Salt of the Earth, Light of the Journalistic World: A Tribute to Robert Bartley

A tribute is in order to one of the finest journalists of the 20th Century. Robert J. Bartley (1937-2003), a Pulitzer Prize winner, was by no means perfect, but he was a light in the darkness when it comes to modern press. And while The Wall Street Journal will surely do their own tribute, I am moved enough to write a brief one myself.

His motto, “free men, free markets”, is a battle cry for many good Americans. Before there was Fox News and before there was Rush Limbaugh, there was Bob Bartley fighting for conservatism in the press. He blasted the character of Bill Clinton for eight years when the mass media ignored his character flaws. He rejected Keynesianism when the New York Times and Washington Post adopted it as their editorial lifeblood. He worked with the Reagan administration on matters of key economic policy that our nation still benefits from today. He taught Americans that they deserved tax cuts, and that tax cuts helped the overall economy, even as his liberal counterparts taught Americans that they ought to feel guilty for wanting lower taxes. He understood economics, and more importantly, he understood liberty.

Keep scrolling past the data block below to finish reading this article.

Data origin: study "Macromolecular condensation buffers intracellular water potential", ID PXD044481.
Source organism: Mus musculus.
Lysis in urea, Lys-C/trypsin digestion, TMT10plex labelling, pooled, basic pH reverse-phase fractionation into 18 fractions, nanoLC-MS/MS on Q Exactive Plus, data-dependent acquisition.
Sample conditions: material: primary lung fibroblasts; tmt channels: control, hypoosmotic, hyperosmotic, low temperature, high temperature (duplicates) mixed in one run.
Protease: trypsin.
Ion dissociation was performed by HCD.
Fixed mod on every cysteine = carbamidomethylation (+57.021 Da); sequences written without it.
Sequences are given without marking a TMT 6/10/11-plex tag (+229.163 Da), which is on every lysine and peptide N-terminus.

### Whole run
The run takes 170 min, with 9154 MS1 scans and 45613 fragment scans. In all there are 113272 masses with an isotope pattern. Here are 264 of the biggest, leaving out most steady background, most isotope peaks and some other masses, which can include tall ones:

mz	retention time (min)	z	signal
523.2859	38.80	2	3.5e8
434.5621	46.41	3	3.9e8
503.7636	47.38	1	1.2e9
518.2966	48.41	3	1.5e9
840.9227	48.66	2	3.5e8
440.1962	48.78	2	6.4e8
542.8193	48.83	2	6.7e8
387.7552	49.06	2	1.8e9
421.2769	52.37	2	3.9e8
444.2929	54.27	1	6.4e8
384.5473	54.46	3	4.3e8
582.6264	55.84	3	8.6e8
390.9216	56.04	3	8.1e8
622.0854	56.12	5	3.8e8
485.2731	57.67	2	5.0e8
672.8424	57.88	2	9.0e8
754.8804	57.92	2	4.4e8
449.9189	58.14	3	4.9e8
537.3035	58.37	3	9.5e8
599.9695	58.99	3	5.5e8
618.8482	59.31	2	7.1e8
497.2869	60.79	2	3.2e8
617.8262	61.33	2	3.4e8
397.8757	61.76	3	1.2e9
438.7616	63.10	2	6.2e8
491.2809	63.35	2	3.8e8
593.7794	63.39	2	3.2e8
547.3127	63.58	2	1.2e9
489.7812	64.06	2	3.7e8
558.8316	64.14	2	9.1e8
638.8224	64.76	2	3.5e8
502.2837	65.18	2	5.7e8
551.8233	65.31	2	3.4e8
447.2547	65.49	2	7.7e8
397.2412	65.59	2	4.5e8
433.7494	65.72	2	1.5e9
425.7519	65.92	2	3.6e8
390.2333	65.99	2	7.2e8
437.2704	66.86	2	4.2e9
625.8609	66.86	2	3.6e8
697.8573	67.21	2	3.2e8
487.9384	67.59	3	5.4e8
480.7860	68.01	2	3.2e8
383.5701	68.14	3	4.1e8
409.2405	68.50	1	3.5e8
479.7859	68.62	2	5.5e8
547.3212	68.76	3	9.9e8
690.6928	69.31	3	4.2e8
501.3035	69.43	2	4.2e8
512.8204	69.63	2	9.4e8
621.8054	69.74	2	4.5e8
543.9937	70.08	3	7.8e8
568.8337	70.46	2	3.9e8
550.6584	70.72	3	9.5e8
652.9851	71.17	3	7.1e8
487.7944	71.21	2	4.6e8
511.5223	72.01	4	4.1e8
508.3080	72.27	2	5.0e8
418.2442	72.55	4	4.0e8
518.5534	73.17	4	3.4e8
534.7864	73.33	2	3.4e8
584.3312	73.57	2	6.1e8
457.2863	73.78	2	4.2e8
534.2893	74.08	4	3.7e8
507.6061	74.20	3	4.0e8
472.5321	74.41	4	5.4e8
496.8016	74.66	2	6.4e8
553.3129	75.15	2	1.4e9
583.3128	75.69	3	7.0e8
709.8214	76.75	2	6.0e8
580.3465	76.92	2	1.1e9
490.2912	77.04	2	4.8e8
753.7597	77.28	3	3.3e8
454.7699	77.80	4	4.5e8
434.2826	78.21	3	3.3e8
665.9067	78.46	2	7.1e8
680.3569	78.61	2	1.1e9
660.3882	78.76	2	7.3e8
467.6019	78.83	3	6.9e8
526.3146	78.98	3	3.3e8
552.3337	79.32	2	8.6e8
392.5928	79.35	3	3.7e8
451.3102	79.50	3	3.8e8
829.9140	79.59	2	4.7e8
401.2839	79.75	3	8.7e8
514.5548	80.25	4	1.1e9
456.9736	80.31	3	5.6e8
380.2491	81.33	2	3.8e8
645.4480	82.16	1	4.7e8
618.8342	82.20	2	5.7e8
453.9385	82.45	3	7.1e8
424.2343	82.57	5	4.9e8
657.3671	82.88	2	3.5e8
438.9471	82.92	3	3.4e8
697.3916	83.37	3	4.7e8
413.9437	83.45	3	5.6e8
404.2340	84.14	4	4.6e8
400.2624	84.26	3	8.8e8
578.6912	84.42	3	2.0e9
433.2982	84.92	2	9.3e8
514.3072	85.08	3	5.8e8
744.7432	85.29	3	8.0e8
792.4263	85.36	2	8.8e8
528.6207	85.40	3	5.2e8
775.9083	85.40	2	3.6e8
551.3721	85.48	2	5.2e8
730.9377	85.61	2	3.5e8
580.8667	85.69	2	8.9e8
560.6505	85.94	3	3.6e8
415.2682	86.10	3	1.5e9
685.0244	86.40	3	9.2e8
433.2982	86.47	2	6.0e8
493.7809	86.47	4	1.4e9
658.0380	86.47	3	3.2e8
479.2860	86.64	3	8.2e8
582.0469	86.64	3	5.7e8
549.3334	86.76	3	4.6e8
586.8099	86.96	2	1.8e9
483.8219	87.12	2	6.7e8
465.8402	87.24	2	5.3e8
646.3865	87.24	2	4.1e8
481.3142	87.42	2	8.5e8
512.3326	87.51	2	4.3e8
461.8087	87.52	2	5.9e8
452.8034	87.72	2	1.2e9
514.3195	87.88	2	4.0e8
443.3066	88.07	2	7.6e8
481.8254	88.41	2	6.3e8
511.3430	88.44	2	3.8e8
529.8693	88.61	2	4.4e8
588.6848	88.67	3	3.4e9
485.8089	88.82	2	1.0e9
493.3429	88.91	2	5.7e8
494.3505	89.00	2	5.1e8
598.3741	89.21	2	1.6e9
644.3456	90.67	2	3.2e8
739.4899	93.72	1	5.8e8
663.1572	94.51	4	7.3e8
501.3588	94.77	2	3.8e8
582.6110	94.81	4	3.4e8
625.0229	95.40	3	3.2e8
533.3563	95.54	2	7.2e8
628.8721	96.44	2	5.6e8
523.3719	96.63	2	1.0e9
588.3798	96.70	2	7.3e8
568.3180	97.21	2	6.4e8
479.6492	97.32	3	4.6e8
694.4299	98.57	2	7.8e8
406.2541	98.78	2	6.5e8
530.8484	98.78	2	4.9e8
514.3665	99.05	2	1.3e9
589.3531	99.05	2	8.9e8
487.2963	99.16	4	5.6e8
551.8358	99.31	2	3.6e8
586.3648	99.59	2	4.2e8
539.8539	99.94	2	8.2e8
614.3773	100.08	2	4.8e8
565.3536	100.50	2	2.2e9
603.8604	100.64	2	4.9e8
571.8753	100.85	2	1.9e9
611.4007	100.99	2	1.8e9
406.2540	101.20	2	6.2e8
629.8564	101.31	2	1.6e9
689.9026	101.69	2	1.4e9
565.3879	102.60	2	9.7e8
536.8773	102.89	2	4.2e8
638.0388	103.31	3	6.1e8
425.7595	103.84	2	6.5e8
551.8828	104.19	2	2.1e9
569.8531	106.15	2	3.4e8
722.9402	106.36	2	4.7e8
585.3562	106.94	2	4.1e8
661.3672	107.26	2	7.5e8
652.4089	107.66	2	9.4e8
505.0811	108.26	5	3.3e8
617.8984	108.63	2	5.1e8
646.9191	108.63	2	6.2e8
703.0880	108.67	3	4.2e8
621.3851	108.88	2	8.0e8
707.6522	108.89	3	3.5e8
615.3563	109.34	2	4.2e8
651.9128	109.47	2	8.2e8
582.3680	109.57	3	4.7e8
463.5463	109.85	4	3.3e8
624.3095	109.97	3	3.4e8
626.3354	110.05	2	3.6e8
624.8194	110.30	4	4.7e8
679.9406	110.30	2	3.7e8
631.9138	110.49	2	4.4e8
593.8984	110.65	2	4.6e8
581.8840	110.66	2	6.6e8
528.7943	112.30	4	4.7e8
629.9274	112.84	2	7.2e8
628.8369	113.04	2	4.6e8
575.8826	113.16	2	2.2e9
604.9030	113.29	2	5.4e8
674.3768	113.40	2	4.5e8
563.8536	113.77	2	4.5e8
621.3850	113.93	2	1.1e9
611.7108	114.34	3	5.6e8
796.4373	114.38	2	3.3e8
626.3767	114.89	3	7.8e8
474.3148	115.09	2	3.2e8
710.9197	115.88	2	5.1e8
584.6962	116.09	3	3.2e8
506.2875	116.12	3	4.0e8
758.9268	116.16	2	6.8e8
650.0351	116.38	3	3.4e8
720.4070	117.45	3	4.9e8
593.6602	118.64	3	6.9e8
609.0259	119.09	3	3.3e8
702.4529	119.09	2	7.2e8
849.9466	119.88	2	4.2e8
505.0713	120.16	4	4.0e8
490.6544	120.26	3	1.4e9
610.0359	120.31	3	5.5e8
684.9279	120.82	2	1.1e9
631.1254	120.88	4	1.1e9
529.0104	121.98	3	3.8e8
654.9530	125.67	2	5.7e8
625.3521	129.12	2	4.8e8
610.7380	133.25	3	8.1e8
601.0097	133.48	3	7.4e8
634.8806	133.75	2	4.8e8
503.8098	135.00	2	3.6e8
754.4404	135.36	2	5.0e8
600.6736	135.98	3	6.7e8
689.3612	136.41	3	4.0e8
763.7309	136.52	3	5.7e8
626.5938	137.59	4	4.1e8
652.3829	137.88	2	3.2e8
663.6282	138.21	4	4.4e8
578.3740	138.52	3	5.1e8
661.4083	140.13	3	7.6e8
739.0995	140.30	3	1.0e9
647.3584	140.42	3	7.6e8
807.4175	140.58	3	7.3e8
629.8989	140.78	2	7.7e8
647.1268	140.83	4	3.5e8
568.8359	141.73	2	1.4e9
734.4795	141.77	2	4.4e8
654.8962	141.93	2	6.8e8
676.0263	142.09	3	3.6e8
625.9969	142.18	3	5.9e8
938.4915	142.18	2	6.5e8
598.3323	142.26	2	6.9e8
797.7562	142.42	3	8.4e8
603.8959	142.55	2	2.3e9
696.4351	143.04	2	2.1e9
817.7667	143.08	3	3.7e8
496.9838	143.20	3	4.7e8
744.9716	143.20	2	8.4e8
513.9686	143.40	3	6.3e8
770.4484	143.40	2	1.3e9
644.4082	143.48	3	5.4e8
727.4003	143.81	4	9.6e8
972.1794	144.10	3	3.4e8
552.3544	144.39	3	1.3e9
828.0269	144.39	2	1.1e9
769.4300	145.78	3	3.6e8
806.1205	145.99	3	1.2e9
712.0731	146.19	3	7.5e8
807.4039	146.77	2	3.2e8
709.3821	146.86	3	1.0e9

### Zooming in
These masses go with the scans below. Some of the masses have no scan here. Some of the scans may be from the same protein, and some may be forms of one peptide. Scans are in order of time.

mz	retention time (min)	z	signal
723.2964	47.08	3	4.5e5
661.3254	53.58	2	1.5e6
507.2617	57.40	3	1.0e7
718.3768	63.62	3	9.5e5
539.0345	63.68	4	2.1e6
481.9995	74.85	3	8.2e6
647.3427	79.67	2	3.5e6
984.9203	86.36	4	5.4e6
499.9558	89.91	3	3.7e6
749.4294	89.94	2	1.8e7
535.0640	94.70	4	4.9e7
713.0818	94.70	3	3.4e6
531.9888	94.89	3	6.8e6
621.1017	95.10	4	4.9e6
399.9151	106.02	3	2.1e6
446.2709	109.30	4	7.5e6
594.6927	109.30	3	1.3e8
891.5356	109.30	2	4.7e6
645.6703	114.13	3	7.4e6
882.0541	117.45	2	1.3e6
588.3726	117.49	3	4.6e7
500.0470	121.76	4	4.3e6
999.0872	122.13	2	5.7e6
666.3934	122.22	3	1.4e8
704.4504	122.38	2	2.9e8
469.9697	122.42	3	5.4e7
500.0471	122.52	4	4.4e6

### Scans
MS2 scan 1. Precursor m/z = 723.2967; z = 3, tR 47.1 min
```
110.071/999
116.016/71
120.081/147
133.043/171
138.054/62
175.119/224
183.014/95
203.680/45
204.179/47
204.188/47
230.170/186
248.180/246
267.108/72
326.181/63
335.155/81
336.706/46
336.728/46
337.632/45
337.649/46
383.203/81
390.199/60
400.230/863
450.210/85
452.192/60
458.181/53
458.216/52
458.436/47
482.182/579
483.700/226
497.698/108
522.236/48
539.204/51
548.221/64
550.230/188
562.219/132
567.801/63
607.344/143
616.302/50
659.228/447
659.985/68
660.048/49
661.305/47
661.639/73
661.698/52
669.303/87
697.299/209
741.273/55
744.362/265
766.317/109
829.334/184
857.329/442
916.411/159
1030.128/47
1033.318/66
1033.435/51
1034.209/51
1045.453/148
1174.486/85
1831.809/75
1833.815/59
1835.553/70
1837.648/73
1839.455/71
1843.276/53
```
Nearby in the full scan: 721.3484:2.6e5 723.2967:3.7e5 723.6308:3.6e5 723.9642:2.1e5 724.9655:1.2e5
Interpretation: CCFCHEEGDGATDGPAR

Bartley was an evangelical Christian. He served on the board of The Bowery Mission, the second-established evangelical inner city mission in North America in NYC on the 19th c. and run by Christian Herald (the first was the Chicago mission) for many years.

For a Christian man to have made such an impact on so many people, and to have done so with such integrity and competence and character, is a demonstrable lesson I hope Christians can learn from. He was not content just to influence ONE, SMALL sphere of life. His was an extended faith that impacted people, families, institutions, and cultures.

He was a remarkable man and lived a remarkable career.

We need more Robert Bartley’s. His legacy will live on.